Then, around the same time, rumors pop up indicating that Red Hat will be canceling their Itanium port:

What will the future be for HP-UX and Integrity? Red Hat apparently abandoning ia64, with Novell being unsure if they'll continue, are especially bad news for BCS. That leaves us with one less operating system for the Integrity line, and it turns out it's one that Cox suggested potential mission critical customers should investigate if planning for 5 years down the road. The outcome for the excellent Integrity line doesn't look that good.

As far as I'm concerned, as a current HP-UX / Integrity customer, it's business as usual for now and will be for a few years to come. We're starting to renew our systems next year and this won't change our plans. But I think it is time to seriously plan my long-term strategy for post 2015.


Wednesday, December 9, 2009

Performing a chmod on a symbolic link

On HP-UX, symbolic links cannot have their permissions changed. When doing a chmod on a symbolic link, the chmod operation is performed on the file it references.

A little background information is in order. When a symbolic link is created, it sets its permissions depending on the current umask. So if you have a umask set to 027, it will create a link like this:
# umask 027
# ln -s /stand/vmunix /tmp/link1
# ls -al /tmp/link1
lrwxr-x--- 1 root sys 13 Dec 9 14:50 /tmp/link1 -> /stand/vmunix

While a very restrictive umask such as 777 will do this:
# umask 777
# ln -s /stand/vmunix /tmp/link1
# ls -la /tmp/link1
l--------- 1 root sys 13 Dec 9 14:50 /tmp/link1 -> /stand/vmunix

So what do you do if someone created a bunch of symbolic links with a umask of 000, and you have scattered symlinks that look like they're world-writable files?

The technical answer would be to ignore them. As most file operations except the link()-related apply to the file referenced by the symbolic link itself, I do not think this is a security problem. But of course, when you're being scrutinized by a security auditor, explanations like this one often don't have any merit. It's less hassle to just satisfy whatever the auditor wants, and correct these symbolic links.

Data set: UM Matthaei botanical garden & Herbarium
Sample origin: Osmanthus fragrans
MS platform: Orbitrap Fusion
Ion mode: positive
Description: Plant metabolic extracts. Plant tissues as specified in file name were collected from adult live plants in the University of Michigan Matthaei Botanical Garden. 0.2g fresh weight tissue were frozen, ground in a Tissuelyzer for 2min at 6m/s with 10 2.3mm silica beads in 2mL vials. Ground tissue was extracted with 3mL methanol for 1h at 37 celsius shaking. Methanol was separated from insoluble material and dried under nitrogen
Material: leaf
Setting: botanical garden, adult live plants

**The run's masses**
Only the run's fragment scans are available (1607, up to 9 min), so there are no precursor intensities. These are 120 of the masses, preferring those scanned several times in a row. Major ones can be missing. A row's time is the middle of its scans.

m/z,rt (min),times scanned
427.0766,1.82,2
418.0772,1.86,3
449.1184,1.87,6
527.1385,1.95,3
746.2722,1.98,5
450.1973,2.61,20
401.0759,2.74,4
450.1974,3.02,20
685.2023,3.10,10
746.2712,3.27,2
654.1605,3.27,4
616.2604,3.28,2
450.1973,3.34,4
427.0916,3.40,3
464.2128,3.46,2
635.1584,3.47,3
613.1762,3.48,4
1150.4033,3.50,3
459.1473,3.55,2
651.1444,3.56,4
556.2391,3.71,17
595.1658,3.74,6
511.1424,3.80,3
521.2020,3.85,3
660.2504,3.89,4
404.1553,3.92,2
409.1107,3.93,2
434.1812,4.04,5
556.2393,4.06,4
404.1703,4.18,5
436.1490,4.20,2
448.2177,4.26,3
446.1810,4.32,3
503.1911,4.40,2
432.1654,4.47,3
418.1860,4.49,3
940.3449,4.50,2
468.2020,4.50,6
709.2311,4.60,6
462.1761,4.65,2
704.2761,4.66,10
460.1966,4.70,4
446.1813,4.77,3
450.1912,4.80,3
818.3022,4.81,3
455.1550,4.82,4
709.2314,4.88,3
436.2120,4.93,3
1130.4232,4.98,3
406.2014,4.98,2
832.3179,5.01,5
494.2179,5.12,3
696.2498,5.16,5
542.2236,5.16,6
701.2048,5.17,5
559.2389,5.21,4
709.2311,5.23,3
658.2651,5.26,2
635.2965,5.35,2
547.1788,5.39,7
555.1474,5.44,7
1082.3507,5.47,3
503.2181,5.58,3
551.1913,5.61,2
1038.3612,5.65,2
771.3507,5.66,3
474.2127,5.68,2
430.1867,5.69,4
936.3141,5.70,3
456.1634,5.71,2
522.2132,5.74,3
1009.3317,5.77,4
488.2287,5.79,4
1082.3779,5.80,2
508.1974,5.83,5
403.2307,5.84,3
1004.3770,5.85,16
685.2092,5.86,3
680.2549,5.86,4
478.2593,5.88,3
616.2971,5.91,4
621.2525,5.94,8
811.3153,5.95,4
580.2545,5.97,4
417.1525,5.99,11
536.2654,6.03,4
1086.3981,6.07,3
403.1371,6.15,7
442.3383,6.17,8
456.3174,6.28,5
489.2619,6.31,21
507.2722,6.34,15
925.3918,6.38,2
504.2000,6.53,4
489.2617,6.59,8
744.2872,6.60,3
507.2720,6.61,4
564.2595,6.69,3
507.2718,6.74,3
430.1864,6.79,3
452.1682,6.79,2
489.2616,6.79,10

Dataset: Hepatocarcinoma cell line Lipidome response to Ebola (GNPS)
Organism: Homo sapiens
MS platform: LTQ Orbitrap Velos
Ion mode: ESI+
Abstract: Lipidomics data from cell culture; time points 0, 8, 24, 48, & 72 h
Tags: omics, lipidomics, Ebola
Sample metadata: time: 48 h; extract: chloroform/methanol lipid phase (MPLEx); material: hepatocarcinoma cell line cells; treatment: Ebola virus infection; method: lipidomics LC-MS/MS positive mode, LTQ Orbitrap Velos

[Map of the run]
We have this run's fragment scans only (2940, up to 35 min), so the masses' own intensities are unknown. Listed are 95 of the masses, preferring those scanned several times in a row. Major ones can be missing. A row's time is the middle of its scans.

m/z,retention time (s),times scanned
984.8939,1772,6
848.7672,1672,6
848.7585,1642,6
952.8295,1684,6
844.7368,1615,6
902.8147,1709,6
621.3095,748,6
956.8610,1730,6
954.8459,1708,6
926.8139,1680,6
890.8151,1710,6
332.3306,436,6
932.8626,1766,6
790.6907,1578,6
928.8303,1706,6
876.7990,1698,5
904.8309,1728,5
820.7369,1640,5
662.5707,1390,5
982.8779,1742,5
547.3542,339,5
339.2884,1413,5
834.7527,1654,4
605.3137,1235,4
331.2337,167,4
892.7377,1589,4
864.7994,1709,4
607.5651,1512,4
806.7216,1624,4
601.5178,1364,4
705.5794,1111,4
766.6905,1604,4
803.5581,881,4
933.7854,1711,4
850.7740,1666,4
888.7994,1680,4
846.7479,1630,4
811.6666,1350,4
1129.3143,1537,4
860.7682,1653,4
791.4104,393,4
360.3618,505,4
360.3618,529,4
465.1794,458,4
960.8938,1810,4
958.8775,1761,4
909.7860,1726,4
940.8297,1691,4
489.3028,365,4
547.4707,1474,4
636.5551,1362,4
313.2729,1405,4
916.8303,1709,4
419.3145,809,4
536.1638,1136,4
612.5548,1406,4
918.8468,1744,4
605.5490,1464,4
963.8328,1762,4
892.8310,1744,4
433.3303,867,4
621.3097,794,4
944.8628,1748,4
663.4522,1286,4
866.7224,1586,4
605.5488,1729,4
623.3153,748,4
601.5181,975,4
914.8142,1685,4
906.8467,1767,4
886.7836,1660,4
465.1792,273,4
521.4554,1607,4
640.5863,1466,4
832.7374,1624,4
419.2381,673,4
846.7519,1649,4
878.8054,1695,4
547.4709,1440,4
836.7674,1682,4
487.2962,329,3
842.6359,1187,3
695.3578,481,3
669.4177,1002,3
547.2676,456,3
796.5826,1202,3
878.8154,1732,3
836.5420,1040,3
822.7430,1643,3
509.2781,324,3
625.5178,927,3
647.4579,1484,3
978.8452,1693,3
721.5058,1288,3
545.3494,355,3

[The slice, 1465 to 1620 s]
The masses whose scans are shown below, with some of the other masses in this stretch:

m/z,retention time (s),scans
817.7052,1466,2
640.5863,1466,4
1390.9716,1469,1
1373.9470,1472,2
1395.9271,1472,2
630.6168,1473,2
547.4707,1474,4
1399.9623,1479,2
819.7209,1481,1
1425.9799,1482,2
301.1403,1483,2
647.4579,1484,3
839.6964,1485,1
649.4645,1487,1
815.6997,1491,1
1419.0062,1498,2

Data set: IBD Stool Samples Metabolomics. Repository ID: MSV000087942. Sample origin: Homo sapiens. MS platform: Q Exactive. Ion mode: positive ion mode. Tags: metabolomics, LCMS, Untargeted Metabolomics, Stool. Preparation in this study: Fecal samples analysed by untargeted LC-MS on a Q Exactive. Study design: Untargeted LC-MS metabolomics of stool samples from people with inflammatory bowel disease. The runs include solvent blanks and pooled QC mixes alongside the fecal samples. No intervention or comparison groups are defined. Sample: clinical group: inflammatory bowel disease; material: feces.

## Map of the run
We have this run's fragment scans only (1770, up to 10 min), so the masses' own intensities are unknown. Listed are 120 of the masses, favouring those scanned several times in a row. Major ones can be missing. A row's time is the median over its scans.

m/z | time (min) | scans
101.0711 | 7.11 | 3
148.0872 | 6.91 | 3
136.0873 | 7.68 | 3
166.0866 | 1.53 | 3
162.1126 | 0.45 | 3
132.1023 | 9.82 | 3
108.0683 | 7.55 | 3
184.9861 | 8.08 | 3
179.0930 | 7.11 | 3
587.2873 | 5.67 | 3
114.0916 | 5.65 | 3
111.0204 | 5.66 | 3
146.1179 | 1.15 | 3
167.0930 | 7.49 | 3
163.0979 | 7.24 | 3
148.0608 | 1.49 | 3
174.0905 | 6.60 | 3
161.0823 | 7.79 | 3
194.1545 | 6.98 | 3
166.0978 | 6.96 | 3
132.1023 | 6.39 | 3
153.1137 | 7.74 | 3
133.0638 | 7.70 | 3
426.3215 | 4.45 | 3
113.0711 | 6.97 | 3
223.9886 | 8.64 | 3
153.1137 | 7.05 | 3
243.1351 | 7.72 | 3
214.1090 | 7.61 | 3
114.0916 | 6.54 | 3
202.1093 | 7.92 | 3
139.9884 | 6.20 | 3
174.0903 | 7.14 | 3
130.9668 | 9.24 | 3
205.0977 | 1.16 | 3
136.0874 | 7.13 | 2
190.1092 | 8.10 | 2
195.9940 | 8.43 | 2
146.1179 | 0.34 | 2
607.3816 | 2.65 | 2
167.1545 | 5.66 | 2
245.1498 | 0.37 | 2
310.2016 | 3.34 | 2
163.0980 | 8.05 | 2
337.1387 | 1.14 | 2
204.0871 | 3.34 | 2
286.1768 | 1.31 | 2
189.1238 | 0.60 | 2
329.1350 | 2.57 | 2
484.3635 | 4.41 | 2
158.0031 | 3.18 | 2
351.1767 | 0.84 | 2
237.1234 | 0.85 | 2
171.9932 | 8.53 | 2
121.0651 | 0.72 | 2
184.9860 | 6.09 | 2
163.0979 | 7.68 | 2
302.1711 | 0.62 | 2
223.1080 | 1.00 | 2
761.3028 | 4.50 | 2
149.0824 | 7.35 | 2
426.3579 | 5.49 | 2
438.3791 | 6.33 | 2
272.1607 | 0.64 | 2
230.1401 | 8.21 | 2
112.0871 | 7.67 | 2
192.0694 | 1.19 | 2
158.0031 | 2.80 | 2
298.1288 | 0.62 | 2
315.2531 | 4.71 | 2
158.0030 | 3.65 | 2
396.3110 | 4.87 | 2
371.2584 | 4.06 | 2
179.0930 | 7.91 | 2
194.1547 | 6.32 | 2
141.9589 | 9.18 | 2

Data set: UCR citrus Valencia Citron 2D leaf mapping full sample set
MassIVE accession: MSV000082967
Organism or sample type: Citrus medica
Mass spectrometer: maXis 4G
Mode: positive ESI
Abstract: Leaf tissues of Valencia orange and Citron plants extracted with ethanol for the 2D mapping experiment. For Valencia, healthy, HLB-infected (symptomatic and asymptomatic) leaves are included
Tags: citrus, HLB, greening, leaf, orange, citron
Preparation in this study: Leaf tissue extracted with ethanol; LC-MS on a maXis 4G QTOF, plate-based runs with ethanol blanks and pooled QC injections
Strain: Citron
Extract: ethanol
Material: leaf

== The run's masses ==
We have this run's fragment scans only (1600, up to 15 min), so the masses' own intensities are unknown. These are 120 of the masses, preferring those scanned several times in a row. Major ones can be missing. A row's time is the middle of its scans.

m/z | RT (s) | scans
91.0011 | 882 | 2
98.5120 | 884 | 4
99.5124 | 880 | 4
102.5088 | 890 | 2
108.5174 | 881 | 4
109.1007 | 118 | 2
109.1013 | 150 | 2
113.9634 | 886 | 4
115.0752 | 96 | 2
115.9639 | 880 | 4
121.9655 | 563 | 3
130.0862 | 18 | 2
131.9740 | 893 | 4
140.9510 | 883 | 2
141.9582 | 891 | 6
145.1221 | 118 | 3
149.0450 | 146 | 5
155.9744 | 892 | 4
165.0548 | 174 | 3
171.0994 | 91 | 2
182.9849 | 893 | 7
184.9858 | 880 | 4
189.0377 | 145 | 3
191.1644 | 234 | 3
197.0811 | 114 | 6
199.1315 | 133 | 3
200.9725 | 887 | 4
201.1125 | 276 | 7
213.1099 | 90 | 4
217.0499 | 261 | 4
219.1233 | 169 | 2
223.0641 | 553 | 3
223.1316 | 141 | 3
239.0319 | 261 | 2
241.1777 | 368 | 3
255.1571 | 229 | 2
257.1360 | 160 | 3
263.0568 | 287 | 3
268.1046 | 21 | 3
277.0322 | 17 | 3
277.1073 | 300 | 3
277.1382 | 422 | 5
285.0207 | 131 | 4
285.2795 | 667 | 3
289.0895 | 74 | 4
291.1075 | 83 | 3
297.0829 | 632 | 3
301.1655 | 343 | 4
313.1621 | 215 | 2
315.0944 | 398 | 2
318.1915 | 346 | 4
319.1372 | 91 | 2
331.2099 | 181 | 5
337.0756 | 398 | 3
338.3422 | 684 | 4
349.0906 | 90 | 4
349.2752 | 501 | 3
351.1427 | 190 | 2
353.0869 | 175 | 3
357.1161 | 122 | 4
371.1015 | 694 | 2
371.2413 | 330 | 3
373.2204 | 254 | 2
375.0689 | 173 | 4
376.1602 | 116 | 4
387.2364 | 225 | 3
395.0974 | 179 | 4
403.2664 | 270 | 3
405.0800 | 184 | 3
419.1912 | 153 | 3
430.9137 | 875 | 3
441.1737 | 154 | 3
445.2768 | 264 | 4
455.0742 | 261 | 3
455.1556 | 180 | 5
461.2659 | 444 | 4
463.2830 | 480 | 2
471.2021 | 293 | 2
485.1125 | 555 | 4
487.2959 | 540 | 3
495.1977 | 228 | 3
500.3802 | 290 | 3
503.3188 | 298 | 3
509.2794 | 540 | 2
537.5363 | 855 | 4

The problem arises when you notice that chmod doesn't work on a symbolic link. And this isn't specific to HP-UX; Linux doesn't allow this either, but I found that FreeBSD has a "-h" option to chmod that addresses the issue. How can you fix that?

The only solution I found by looking into the ITRC forums is to delete the symlink, and re-create it with an appropriate umask. This can be done really quickly but the process won't be atomic so I can't garantee this will be completely unnoticed by your applications.

Here is a short script I've written named lchmod which will ease the operation:

if [ "${1}" = "" -o "${2}" = "" ]
echo "Usage: lchmod "
return 1

if [ ! -h ${symlink} ]
echo "Symlink '${symlink}' does not exist"
return 1
destination=$(/bin/ls -l ${symlink} | sed 's/.*-> //g')
umask ${umask}
rm ${symlink}
ln -s ${destination} ${symlink}

Say you've got this link:
# ls -la /tmp/link3
lrwxrwxrwx 1 root sys 13 Dec 9 14:59 /tmp/link3 -> /stand/vmunix

Simply run lchmod like this and the link will be recreated with a umask set to 027:
# lchmod 027 /tmp/link3
# ls -al /tmp/link3
lrwxr-x--- 1 root sys 13 Dec 9 15:00 /tmp/link3 -> /stand/vmunix*


Using USB dongles with ESX-based virtual machines

The post where I mentioned how I made a pool of external fax modems work with ESX guests using a Digi PortServer has proven to be one of the most popular of my blog.

Recently, I've been faced with a similar challenge: Is it possible to virtualize Windows servers which host software that requires a copy protection USB dongle? The answer is yes!

Since I was a happy camper with the PortServers, I once again checked what Digi had to offer and found their AnywhereUSB line of network-enabled USB hubs. Simply put, these devices work like this: The hub has a LAN port, and you can use it to access USB devices through your LAN. You simply need to add a special driver to your Windows server that will "fake" a local USB port, while in fact it redirects the traffic to the remote hub. This works flawlessly with physical servers and most importantly VMs, and you can VMotion them around at will.